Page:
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    November 17, 2005 12:00 am

    Crooked Numbers: What Were They Thinking?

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    James Click

    A look at some of the more unjustified uses of MVP votes in recent memory.

    Down there at the bottom of the NL ballot, we see the names of Scott Eyre and Jose Reyes, indicating that two writers felt that those two players were the 10th most valuable players in the NL last year. Let's put aside Jayson Stark's comments that defense is both intangible and of less value than leadership--the conclusion being that when a player is in the field, saying "Hey batter, hey batter, swing batter" is more important than actually fielding the ball--and instead focus on the fact that Reyes finished the year with a .300 OBP (10th worst in the NL among players with at least 450 PA), but clearly got a vote because of his 60 SBs. Eyre was actually seventh among NL RPs in WXRL, but picked up zero saves on the season. On one hand, we have the classic overrated player and on the other, one who's actually impressively underrated. Neither of them deserves a vote for MVP, but it raises interesting questions about the criteria used by the BBWAA.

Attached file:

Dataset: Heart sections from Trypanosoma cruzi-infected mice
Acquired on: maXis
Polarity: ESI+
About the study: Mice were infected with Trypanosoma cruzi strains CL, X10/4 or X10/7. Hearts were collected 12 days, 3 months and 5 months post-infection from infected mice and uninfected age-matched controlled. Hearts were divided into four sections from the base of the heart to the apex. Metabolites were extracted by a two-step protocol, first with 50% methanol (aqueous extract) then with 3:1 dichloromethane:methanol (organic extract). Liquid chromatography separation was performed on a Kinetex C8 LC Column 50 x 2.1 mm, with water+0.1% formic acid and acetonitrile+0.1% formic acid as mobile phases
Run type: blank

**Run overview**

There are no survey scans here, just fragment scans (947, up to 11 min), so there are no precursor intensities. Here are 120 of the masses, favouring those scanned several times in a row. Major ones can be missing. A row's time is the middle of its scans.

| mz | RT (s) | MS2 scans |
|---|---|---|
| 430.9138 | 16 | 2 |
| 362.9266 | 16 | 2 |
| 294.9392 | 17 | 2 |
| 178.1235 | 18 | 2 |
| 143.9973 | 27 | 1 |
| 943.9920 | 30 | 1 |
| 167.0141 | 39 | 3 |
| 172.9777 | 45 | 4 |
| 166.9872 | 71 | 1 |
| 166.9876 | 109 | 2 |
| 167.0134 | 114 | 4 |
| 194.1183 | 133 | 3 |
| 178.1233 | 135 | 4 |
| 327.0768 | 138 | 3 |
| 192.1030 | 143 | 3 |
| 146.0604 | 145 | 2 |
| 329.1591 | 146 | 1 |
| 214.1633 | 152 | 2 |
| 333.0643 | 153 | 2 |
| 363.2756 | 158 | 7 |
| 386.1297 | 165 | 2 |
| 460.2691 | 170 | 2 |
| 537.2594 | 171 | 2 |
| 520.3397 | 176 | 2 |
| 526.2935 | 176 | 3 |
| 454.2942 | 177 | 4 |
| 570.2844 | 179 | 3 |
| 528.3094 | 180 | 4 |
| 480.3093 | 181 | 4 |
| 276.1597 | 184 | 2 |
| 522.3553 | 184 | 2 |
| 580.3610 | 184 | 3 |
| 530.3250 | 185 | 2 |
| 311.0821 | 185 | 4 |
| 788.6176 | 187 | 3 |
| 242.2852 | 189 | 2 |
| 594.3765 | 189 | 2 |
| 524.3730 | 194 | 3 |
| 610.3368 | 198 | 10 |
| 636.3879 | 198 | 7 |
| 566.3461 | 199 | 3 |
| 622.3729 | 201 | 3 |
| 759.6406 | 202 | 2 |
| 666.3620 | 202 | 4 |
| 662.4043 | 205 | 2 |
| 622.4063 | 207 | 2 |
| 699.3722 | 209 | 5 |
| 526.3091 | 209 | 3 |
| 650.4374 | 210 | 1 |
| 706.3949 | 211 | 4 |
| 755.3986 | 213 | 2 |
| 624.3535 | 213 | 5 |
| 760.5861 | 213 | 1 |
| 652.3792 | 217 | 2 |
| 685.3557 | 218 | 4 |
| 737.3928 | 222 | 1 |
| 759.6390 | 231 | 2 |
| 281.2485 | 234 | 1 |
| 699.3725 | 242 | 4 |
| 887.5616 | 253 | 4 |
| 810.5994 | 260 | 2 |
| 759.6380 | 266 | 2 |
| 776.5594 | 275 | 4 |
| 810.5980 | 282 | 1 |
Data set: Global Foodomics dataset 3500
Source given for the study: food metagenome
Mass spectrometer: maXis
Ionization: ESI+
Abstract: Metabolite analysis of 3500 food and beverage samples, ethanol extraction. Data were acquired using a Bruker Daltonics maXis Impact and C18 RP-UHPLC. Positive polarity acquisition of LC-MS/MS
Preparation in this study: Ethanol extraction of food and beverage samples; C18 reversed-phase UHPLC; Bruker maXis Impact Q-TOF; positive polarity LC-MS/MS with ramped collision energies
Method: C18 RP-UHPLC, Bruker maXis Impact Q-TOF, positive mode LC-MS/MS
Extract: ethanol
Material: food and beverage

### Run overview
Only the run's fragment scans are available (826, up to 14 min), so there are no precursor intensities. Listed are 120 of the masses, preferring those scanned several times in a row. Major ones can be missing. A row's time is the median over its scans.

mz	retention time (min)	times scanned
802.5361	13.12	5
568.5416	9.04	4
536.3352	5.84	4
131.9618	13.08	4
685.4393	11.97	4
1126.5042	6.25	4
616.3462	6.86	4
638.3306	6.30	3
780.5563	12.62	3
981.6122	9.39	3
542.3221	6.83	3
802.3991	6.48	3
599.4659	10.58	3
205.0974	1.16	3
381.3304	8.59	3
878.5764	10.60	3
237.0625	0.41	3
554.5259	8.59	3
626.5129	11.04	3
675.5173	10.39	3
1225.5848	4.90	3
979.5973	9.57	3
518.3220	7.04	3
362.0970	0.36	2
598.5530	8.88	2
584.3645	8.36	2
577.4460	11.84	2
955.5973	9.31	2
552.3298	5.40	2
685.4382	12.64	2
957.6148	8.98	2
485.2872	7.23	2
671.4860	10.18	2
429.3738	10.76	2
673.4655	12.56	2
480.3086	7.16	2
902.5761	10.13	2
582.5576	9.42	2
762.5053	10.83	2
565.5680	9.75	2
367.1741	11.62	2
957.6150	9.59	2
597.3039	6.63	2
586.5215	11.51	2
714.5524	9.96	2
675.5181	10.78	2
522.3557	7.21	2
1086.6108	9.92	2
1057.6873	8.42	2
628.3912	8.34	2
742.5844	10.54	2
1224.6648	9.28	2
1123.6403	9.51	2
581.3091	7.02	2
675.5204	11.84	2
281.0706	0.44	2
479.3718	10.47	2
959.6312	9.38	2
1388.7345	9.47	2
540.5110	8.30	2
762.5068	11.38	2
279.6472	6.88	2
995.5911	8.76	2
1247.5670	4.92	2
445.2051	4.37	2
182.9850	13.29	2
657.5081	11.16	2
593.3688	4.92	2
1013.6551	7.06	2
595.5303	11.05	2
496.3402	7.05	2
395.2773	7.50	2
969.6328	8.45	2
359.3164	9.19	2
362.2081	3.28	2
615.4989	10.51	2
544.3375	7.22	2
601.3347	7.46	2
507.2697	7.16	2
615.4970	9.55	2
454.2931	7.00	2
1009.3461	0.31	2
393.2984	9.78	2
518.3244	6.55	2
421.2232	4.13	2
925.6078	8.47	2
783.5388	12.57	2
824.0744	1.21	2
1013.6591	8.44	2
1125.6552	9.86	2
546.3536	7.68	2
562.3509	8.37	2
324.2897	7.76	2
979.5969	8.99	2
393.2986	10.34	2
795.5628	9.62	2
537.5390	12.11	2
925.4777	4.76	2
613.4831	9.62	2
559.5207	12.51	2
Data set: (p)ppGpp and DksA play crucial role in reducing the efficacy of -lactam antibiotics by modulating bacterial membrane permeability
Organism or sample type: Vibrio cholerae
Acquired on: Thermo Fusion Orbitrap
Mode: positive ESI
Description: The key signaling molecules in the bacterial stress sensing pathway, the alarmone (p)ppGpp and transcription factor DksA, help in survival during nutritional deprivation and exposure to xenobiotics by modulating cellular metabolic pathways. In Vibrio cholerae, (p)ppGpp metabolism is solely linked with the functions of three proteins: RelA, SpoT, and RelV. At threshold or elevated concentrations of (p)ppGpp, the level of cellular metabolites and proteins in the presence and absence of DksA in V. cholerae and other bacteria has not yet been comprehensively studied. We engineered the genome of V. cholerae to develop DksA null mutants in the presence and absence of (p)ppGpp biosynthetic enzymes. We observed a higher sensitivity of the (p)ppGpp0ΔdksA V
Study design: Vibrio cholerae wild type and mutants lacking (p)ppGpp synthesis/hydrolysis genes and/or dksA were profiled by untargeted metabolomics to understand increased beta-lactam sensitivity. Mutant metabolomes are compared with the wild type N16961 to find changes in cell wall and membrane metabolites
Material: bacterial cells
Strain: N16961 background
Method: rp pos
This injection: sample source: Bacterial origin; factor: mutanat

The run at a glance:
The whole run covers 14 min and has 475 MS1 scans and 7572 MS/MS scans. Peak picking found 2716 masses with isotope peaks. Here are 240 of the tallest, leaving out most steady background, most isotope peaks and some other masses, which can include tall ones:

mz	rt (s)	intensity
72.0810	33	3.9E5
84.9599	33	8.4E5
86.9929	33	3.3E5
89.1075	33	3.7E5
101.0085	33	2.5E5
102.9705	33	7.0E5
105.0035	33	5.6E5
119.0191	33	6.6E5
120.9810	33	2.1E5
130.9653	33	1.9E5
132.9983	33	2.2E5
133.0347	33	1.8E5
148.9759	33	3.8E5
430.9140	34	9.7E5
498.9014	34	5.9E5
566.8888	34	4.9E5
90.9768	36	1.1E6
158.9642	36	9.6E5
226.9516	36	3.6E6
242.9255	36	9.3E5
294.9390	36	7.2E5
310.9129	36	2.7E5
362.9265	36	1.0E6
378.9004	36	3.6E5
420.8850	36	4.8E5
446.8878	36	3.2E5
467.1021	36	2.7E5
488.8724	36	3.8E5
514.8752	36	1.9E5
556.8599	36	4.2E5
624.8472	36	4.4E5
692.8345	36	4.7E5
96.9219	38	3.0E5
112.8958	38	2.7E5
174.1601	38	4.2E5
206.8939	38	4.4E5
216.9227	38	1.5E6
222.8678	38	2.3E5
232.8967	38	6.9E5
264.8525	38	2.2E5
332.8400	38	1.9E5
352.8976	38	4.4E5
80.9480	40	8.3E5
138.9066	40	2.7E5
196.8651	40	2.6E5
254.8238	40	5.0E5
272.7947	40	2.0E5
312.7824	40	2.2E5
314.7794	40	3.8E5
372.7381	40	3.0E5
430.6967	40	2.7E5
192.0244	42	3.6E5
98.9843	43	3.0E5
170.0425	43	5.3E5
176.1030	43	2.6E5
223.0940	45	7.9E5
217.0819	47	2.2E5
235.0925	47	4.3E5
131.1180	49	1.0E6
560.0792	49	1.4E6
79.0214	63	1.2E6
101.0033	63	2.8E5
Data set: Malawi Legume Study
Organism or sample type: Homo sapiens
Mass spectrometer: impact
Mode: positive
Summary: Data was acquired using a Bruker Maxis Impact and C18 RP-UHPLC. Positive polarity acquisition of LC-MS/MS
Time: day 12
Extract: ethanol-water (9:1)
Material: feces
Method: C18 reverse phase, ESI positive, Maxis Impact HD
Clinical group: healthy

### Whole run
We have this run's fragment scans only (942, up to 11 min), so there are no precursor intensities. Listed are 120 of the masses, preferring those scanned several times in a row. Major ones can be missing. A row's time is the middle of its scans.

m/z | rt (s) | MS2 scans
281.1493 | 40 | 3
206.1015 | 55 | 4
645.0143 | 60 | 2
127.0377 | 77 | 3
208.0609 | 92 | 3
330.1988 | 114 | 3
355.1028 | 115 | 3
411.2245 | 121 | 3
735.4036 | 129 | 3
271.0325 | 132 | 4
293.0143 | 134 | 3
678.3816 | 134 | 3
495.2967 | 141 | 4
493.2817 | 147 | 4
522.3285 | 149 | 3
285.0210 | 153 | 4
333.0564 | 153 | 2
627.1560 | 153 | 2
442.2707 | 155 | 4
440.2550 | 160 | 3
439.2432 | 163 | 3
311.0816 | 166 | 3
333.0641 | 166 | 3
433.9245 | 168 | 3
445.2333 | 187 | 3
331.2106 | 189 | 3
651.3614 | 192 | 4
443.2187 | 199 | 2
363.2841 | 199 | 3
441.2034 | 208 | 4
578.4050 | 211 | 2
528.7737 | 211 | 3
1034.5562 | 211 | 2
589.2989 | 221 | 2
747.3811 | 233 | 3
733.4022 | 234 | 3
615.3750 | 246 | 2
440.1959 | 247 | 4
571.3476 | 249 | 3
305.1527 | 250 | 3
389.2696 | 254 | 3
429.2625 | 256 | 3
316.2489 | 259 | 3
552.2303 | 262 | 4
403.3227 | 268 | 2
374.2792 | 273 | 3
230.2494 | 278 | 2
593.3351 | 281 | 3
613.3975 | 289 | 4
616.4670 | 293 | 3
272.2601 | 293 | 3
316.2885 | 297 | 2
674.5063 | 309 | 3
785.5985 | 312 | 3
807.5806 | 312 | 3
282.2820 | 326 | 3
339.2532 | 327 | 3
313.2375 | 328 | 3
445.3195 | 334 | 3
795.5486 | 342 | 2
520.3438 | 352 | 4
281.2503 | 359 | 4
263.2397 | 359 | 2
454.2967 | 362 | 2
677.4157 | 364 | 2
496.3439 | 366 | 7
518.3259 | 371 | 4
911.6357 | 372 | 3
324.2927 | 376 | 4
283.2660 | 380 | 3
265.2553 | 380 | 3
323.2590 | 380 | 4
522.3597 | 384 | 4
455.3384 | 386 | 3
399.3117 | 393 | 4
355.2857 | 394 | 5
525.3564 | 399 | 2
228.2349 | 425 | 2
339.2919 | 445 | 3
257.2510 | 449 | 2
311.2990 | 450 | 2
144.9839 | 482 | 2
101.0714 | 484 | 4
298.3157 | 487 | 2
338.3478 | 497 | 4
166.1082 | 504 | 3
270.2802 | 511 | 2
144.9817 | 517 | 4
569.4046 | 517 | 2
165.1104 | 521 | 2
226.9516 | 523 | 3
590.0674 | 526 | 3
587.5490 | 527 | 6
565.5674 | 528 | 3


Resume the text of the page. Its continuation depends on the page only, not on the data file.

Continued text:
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    November 10, 2005 12:00 am

    Crooked Numbers: Today's Oxymoron Is Free Agents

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    James Click

    James looks back at last winter's free agents to see what he can learn about this winter's relative scarcity of quality players.